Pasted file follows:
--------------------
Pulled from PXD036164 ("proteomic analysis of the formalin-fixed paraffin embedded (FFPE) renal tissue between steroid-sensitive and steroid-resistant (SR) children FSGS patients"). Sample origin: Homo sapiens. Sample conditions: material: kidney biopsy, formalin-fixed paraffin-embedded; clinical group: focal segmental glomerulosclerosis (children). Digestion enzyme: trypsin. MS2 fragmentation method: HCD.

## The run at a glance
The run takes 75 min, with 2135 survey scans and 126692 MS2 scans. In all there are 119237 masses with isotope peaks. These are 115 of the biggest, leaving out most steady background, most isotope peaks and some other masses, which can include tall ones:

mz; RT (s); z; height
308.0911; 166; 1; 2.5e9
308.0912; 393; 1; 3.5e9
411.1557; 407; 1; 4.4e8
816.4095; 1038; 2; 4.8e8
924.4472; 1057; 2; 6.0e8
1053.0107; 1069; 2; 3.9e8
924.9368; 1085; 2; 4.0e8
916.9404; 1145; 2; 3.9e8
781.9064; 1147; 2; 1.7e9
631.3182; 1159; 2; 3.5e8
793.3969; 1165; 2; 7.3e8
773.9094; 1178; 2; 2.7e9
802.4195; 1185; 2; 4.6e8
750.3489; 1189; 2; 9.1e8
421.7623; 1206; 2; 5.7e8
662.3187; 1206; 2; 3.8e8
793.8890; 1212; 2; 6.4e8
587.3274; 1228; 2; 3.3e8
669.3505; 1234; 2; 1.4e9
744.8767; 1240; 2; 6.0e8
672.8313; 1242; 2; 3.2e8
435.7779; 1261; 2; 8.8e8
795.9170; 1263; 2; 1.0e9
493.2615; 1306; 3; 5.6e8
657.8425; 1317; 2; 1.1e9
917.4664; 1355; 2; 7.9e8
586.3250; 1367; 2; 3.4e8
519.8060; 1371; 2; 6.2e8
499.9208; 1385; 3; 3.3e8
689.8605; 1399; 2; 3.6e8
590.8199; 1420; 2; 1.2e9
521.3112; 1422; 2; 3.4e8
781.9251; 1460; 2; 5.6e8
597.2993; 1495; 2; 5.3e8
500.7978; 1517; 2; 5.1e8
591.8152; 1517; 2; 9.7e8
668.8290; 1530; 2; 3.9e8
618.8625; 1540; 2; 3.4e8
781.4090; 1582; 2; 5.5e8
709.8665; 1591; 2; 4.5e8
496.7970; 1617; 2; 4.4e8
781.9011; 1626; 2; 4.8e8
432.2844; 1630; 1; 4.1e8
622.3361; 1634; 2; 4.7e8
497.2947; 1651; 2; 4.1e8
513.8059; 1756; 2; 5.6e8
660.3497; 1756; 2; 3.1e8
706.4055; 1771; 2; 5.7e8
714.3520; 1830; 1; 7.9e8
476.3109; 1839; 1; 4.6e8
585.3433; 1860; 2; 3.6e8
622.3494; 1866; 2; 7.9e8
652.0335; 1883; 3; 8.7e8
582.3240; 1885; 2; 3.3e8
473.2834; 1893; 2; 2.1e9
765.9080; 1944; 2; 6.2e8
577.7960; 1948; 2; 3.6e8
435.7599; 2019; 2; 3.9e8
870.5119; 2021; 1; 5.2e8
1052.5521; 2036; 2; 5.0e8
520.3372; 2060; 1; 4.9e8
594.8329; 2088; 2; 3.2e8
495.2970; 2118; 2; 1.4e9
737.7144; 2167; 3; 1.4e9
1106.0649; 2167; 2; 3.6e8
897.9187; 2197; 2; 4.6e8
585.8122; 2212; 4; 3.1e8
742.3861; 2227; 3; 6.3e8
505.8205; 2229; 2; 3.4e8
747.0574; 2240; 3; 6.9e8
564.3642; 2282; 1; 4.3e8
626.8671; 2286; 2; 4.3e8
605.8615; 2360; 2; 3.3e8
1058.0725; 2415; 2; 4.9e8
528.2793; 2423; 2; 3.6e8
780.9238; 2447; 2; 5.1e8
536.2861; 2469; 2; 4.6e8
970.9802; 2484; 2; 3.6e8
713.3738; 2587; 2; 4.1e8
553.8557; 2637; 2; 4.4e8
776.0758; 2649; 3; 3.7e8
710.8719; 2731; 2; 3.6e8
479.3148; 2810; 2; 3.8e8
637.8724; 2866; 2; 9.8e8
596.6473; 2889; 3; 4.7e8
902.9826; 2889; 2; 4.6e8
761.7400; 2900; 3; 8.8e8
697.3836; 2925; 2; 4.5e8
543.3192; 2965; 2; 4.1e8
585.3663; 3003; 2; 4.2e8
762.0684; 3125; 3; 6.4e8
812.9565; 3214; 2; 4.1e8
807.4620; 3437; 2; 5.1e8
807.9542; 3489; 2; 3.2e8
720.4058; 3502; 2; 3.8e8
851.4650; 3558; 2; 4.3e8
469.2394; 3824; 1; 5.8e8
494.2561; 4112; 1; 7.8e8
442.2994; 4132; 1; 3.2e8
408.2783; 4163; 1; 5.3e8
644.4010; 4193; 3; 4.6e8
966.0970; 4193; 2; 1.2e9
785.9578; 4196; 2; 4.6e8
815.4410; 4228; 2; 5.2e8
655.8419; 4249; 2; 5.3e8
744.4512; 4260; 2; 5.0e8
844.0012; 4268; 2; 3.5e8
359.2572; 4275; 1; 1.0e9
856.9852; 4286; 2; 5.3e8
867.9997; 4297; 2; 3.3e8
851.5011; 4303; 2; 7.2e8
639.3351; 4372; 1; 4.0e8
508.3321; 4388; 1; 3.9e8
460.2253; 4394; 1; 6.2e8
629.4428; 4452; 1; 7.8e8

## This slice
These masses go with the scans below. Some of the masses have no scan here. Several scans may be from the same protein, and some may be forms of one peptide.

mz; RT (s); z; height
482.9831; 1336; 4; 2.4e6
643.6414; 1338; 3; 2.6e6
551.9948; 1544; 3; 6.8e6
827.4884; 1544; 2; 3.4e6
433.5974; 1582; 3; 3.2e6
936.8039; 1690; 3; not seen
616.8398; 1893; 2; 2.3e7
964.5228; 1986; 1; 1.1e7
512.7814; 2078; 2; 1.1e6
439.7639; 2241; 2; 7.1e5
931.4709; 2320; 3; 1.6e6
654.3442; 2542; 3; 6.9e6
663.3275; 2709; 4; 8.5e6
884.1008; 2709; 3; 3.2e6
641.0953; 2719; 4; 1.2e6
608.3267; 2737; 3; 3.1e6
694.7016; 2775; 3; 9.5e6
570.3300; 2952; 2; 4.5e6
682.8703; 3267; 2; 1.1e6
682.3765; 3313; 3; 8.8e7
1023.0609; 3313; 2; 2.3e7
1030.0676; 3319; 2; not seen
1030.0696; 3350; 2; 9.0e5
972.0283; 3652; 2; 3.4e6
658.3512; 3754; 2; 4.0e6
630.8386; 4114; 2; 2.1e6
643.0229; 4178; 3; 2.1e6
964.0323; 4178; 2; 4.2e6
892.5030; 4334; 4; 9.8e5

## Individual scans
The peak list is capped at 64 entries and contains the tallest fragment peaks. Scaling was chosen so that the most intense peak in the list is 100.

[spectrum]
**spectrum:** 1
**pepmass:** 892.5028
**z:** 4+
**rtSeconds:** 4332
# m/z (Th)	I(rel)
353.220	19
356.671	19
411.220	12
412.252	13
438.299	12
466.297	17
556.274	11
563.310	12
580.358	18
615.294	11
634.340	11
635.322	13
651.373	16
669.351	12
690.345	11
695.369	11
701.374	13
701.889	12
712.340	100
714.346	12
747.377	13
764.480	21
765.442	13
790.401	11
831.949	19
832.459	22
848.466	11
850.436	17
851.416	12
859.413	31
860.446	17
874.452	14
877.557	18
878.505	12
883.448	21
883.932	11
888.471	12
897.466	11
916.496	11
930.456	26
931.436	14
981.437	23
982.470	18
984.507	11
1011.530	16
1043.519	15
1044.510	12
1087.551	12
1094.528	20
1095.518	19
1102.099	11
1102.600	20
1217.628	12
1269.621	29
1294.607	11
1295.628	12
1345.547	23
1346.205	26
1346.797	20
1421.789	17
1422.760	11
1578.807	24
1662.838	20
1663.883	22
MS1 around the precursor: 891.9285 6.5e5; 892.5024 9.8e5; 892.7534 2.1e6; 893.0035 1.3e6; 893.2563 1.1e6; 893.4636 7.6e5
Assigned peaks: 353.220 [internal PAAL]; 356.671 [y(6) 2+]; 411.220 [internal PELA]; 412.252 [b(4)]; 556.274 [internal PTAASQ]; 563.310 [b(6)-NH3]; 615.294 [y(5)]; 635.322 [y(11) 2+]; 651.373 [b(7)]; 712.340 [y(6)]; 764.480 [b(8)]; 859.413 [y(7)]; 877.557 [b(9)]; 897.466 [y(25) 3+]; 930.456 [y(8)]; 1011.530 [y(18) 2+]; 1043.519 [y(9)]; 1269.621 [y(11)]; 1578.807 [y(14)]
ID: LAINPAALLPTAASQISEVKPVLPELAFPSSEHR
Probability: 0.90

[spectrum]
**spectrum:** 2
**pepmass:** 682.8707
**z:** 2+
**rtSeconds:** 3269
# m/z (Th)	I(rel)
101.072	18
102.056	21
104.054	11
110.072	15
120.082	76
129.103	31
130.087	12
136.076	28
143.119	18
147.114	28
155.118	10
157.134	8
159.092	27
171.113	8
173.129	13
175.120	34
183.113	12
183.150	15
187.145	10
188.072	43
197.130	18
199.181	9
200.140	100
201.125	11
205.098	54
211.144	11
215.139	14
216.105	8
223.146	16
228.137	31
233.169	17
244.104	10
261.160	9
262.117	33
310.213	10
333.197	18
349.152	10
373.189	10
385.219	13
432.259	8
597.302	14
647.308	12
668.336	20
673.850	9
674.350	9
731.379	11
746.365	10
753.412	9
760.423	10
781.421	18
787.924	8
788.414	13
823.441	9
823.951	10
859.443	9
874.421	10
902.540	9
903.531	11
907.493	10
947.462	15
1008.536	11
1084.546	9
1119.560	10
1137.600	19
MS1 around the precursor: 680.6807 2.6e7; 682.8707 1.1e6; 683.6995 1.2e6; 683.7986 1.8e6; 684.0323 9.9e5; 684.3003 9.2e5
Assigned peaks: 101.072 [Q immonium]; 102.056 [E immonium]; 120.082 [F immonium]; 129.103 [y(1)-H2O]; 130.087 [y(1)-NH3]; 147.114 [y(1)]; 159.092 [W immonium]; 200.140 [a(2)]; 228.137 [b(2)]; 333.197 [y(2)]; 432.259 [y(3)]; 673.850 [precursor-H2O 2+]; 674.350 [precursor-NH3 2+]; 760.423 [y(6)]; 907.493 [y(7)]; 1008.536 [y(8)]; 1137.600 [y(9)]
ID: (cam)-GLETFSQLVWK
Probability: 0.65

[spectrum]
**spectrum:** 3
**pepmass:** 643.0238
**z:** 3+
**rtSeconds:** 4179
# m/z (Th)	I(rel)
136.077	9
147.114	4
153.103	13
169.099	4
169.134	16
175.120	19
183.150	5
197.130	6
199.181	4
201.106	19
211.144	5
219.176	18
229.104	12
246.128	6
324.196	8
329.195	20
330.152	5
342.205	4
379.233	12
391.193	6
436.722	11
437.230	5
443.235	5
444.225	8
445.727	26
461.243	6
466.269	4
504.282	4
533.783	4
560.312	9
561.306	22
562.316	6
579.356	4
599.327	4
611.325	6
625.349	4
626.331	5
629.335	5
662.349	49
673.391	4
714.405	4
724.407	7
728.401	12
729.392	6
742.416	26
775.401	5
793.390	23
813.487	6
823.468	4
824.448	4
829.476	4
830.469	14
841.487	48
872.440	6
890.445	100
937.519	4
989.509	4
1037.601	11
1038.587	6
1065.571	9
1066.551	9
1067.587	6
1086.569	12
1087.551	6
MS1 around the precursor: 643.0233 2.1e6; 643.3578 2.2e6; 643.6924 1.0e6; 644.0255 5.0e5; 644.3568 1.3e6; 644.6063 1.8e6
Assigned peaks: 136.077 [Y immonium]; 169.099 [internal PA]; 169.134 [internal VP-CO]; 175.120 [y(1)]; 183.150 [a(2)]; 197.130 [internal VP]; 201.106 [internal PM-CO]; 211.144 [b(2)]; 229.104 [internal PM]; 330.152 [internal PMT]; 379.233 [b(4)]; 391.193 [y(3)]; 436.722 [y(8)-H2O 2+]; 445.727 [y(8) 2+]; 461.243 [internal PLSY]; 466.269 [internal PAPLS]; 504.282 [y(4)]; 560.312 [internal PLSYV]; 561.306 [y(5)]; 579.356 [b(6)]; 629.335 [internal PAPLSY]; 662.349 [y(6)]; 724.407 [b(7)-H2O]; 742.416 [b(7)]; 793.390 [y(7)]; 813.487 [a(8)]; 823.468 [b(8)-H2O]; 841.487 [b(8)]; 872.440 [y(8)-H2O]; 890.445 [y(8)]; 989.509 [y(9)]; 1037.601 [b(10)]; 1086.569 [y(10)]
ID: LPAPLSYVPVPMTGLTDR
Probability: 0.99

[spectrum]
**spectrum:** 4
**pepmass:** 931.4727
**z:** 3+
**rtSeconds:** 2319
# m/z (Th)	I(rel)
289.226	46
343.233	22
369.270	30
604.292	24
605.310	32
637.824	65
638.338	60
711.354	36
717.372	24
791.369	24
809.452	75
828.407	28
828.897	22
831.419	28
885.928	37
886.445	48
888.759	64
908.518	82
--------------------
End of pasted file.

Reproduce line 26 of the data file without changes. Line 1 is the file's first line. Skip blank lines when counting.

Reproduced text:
435.7779; 1261; 2; 8.8e8